Live wire, p.28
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       Live Wire, p.28

         Part #10 of Myron Bolitar series by Harlan Coben
 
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  Mom was with them, of course. And Mickey too. Mickey had borrowed a suit from Myron. The fit was far from perfect. Myron was last in line, making sure, he guessed, that no one fell too far behind.

  The sun beat down at them with a fury. Myron looked up and squinted into it. His eyes watered. So much had changed since Suzze had first come to his office for help.

  Help. What a joke when you thought about it.

  Esperanza's husband had not only sued for divorce, but he was indeed going for sole custody of Hector. Part of his claim was that Esperanza kept long hours at her job, neglecting her maternal duties. Esperanza had been so freaked out by the threat that she asked Myron to buy her out, but the thought of working at MB Reps without Esperanza or Win was too disheartening. In the end, after much discussion, they agreed to sell MB Reps. The mega-agency that bought it decided to merge companies and get rid of the MB name.

  Big Cyndi was using her severance package to take some time off and write a tell-all memoir. The world awaits.

  Win was still in hiding. Myron had only gotten one message from him in the past six weeks--an e-mail with a short, simple message:

  You are in my heart.

  But Yu and Mee are in my pants.

  Win.

  Terese, his fiancee, was still not able to leave Angola, and now, with all the sudden changes in his life, Myron couldn't go back there. Not yet. Maybe not for a very long time.

  As they neared the burial plot, Myron caught up to Mickey. "You okay?"

  "Fine," Mickey said, quickening his pace and putting some distance between himself and his uncle. He did that a lot. A minute later, they all came to a stop.

  No headstone marked Brad's gravesite yet. Just a placard.

  For a long time, no one spoke. The four of them just stood there and stared off. Cars from the adjacent highway zoomed by without a care, without the slightest concern that just yards away a devastated family grieved. Without warning Dad started reciting the Kaddish, the Hebrew prayer for the dead, from memory. They were not religious people, far from it, but some things we do out of tradition, out of ritual, out of need.

  "Yit'gadal v'yit'kadash sh'mei raba . . ."

  Myron risked a glance at Mickey. He had been in on the lie about his father's death, trying to find a way to keep some semblance of his family together. Now, standing where his father's body lay, the boy remained stoic. His head was up. His eyes were dry. Maybe that was the only way to survive when the blows kept raining down on you. When Kitty had finally come home from rehab, she'd bolted from her son in search of a fix. They found her passed out in a seedy motel and dragged her back to the Coddington Institute. She was getting help again, but the truth was, Brad's death had broken her, and Myron really didn't know whether she could ever be fixed.

  When Myron first suggested that he take custody of Mickey, his nephew had unsurprisingly rebelled. He would never let anyone other than his mother be his guardian, he said, and if Myron tried, he would sue for emancipation or even run away. With Myron's parents heading back to Florida and the school year starting up on Monday, Myron and Mickey had finally come to something of an understanding. Mickey would agree to live in the house in Livingston with Myron as an unofficial guardian. He would attend Livingston High School, his uncle and father's alma mater, and in turn, Myron would agree to stay out of his way and make sure that Kitty, despite everything, maintained sole custody of her son.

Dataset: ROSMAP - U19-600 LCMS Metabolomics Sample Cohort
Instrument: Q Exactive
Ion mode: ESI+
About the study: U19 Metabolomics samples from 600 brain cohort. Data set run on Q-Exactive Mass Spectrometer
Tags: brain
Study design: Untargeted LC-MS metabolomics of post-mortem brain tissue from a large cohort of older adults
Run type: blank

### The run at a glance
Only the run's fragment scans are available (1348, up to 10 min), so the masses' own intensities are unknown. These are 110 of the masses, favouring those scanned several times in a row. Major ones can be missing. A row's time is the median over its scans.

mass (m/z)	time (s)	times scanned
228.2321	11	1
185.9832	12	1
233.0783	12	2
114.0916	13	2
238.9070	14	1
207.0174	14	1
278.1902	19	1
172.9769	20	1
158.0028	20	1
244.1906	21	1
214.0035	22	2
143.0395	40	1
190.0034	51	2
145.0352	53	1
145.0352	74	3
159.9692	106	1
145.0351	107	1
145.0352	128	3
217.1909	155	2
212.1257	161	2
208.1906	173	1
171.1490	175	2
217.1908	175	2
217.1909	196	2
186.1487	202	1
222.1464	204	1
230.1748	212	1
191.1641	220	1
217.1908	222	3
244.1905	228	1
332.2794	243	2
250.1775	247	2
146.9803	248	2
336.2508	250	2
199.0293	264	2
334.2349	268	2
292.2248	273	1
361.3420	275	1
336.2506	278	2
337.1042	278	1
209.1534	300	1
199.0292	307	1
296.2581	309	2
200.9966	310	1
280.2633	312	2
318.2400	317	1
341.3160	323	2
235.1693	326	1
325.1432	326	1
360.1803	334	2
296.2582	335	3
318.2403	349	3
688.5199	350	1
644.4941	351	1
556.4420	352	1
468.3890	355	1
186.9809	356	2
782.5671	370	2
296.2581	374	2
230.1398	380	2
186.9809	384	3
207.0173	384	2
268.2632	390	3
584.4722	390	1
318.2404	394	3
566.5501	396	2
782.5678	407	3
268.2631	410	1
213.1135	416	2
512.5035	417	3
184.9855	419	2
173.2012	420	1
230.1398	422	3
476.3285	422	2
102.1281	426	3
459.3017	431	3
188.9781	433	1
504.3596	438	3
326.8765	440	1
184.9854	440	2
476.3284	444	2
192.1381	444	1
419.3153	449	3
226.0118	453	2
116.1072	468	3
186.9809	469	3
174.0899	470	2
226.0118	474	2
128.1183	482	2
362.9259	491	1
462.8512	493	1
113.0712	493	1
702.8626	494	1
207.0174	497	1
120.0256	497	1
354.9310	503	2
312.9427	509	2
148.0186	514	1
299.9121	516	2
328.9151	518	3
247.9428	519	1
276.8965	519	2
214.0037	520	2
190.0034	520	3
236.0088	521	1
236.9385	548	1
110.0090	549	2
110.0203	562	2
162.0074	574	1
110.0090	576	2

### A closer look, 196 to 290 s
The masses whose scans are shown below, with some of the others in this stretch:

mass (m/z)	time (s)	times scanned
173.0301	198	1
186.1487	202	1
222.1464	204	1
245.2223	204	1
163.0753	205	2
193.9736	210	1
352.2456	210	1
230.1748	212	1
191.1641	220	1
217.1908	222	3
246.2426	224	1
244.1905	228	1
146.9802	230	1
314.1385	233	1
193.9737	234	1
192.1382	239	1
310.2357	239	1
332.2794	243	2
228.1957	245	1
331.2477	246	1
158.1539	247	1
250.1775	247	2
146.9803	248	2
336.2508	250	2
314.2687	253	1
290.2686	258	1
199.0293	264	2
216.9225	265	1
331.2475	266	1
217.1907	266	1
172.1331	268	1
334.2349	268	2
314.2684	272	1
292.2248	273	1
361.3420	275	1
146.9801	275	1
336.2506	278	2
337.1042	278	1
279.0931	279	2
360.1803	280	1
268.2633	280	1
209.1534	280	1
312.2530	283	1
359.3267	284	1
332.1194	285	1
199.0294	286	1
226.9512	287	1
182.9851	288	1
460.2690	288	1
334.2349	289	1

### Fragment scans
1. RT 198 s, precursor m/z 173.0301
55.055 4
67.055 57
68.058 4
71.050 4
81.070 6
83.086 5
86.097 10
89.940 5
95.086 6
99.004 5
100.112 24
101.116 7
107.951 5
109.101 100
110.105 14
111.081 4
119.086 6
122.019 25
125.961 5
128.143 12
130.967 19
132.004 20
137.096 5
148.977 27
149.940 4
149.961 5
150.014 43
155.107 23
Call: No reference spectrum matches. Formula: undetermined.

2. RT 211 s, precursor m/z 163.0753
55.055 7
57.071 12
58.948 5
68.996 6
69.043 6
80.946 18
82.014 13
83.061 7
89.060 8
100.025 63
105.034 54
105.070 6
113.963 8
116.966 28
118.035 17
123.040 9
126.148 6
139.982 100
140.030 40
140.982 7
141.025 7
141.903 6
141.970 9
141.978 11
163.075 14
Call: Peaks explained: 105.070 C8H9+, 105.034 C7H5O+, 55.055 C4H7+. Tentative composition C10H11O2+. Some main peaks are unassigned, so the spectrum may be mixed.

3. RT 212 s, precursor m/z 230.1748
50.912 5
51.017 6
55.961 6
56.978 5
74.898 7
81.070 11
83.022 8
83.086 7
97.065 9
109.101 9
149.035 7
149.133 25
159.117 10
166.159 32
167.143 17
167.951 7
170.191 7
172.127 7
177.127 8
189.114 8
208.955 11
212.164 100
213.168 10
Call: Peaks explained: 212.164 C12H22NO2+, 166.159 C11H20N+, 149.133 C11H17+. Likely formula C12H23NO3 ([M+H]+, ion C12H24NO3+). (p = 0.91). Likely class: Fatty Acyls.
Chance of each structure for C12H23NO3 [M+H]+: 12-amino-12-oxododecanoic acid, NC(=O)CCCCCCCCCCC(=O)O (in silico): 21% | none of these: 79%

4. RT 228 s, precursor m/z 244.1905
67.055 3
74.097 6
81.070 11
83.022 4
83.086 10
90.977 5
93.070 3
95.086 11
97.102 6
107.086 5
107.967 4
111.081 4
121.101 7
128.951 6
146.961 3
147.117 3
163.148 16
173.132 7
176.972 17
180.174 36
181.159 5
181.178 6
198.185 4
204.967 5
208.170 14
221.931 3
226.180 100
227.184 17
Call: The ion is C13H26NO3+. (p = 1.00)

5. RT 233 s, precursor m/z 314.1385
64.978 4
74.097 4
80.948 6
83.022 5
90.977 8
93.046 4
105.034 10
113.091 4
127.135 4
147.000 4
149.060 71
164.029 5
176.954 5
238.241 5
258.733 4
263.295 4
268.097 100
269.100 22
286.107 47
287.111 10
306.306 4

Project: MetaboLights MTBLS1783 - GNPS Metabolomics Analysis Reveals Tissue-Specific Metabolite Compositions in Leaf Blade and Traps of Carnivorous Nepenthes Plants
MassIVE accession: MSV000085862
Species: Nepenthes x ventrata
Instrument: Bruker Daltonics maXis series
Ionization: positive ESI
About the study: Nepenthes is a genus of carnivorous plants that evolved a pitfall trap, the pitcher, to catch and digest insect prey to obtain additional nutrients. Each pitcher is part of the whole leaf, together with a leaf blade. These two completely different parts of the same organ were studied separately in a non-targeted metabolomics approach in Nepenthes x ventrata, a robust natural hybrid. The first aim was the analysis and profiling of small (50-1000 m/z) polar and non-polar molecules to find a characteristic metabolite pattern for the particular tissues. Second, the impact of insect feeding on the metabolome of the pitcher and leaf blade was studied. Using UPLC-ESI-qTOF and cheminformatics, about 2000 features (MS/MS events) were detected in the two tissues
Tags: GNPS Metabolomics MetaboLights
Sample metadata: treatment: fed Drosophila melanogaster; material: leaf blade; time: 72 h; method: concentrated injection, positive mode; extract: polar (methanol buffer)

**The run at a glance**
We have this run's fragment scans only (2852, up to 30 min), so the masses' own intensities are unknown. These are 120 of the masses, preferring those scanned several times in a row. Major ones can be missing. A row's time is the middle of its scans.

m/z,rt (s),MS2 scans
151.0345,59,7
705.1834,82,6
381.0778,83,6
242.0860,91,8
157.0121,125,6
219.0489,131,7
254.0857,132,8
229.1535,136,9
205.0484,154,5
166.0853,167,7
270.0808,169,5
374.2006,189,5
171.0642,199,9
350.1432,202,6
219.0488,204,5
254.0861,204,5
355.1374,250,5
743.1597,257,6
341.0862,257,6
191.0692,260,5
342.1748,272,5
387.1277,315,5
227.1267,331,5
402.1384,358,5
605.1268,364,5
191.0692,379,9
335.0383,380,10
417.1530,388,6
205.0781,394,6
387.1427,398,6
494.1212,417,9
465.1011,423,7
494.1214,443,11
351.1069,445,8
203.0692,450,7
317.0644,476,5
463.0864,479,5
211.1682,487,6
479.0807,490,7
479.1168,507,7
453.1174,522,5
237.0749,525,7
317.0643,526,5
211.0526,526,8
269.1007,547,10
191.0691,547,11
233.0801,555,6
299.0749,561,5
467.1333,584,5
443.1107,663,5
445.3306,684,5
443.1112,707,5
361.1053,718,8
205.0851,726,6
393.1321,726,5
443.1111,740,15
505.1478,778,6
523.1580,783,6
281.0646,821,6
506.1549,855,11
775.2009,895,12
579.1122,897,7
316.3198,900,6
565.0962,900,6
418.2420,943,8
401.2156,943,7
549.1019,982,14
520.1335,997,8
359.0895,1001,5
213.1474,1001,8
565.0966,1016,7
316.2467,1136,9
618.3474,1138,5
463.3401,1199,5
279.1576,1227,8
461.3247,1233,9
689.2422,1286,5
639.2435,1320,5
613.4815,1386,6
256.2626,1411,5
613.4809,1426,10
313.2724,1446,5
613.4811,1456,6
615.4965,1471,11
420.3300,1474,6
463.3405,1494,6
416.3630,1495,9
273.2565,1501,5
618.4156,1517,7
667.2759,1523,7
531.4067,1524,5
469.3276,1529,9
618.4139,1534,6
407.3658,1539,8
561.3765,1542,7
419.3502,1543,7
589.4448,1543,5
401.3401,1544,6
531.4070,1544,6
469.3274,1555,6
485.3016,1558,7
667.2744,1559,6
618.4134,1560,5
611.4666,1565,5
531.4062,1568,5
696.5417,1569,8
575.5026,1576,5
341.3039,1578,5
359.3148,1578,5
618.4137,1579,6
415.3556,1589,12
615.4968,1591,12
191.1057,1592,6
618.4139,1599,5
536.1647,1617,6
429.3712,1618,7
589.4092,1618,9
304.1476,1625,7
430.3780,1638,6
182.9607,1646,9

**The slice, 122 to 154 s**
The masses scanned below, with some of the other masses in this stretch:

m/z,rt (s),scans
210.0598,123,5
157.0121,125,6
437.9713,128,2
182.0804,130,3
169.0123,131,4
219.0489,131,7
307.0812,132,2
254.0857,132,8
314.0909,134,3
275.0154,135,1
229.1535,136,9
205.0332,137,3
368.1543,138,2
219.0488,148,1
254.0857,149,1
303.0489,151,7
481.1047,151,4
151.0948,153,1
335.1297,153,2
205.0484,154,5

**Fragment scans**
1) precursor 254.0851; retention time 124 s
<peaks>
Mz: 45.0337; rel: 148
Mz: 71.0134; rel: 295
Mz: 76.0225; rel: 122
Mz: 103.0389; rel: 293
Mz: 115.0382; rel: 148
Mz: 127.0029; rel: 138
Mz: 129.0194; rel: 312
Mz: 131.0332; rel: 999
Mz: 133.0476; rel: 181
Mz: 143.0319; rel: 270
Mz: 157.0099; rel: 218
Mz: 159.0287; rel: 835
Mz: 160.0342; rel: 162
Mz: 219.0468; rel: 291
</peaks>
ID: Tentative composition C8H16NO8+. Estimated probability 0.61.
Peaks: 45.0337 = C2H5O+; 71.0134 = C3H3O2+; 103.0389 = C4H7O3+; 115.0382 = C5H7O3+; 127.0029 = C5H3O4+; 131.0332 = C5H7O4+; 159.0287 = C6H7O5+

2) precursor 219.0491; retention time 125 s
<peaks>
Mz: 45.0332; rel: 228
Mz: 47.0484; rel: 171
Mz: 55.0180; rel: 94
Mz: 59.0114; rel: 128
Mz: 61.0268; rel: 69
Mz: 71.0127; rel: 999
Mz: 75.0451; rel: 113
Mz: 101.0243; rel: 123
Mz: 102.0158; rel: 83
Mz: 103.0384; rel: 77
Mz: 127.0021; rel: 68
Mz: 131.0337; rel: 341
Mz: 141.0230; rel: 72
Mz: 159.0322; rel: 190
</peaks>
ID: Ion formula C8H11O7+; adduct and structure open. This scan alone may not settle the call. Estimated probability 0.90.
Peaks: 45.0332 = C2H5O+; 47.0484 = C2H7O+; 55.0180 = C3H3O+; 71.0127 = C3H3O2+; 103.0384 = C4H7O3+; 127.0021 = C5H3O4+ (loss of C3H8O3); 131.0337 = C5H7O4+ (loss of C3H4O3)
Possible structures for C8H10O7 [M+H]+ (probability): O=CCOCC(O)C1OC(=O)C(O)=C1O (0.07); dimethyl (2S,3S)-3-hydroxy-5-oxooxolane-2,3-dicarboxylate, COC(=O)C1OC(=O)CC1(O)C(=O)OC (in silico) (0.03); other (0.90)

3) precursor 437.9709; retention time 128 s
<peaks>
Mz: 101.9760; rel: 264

It was an evolving and uneasy truce.

  With his hands clasped and his head lowered, Myron's father finished the long prayer with the words, "Aleinu v'al kol Yis'ra'eil v'im'ru Amein."

  Myron and Mom joined in for that final amein. Mickey stayed silent. For several moments, no one moved. Myron looked down at that churned ground and tried to picture his little brother beneath it. He couldn't.

  He flashed instead to the very last time he had seen his brother, on that snowy night sixteen years ago, when Myron, the big brother who had always tried to protect him, broke Brad's nose.

  Kitty was right. Brad had been on the fence about quitting school and running off to parts unknown. When Dad found out, he sent Myron to talk to his little brother. "You go," Dad told him. "You apologize for what you said about her." Myron argued, pointing out that Kitty was lying about the birth control pills and had a reputation and all the crap Myron now knew was not true. His father had seen through it, even then. "Do you want to push him away forever?" his father asked. "You go and apologize and you bring them both home."

  But when Myron arrived, Kitty, in her desperation to escape, made up the story about Myron hitting on her. Brad went crazy. Listening to his brother scream and rant, Myron realized that he'd been right about Kitty all along. His brother was an idiot for getting involved with her in the first place. Myron started arguing back, accusing Kitty of all kinds of treachery and then, he screamed the final words he would ever say to his brother: "You're going to believe this lying whore over your own brother?"

  Brad took a swing. Myron ducked it and, enraged himself, threw a punch back. Even now, standing at Brad's final resting place, Myron could still hear the sick, wet squelching sound as his brother's nose collapsed under his knuckles.

  Myron's final image of his brother was Brad on the floor, looking up at him in shock, Kitty trying to stem the blood pouring from his nose.

  When Myron got home, he couldn't tell his father what he'd done. Even repeating Kitty's awful lie might give it credence. So instead Myron lied to his father. "I apologized, but Brad wouldn't listen. You should talk to him, Dad. He'll listen to you."

  But his father shook his head. "If that was Brad's attitude, maybe this is what's meant to be. Maybe we need to let him go and find his way."

  So they did. And now they were all back together for the first time, at a graveyard three thousand miles from home.

  After another silent minute had passed, Al Bolitar shook his head and said, "This should never be." He stopped and looked up at the sky. "A father should never have to say the Kaddish for his son."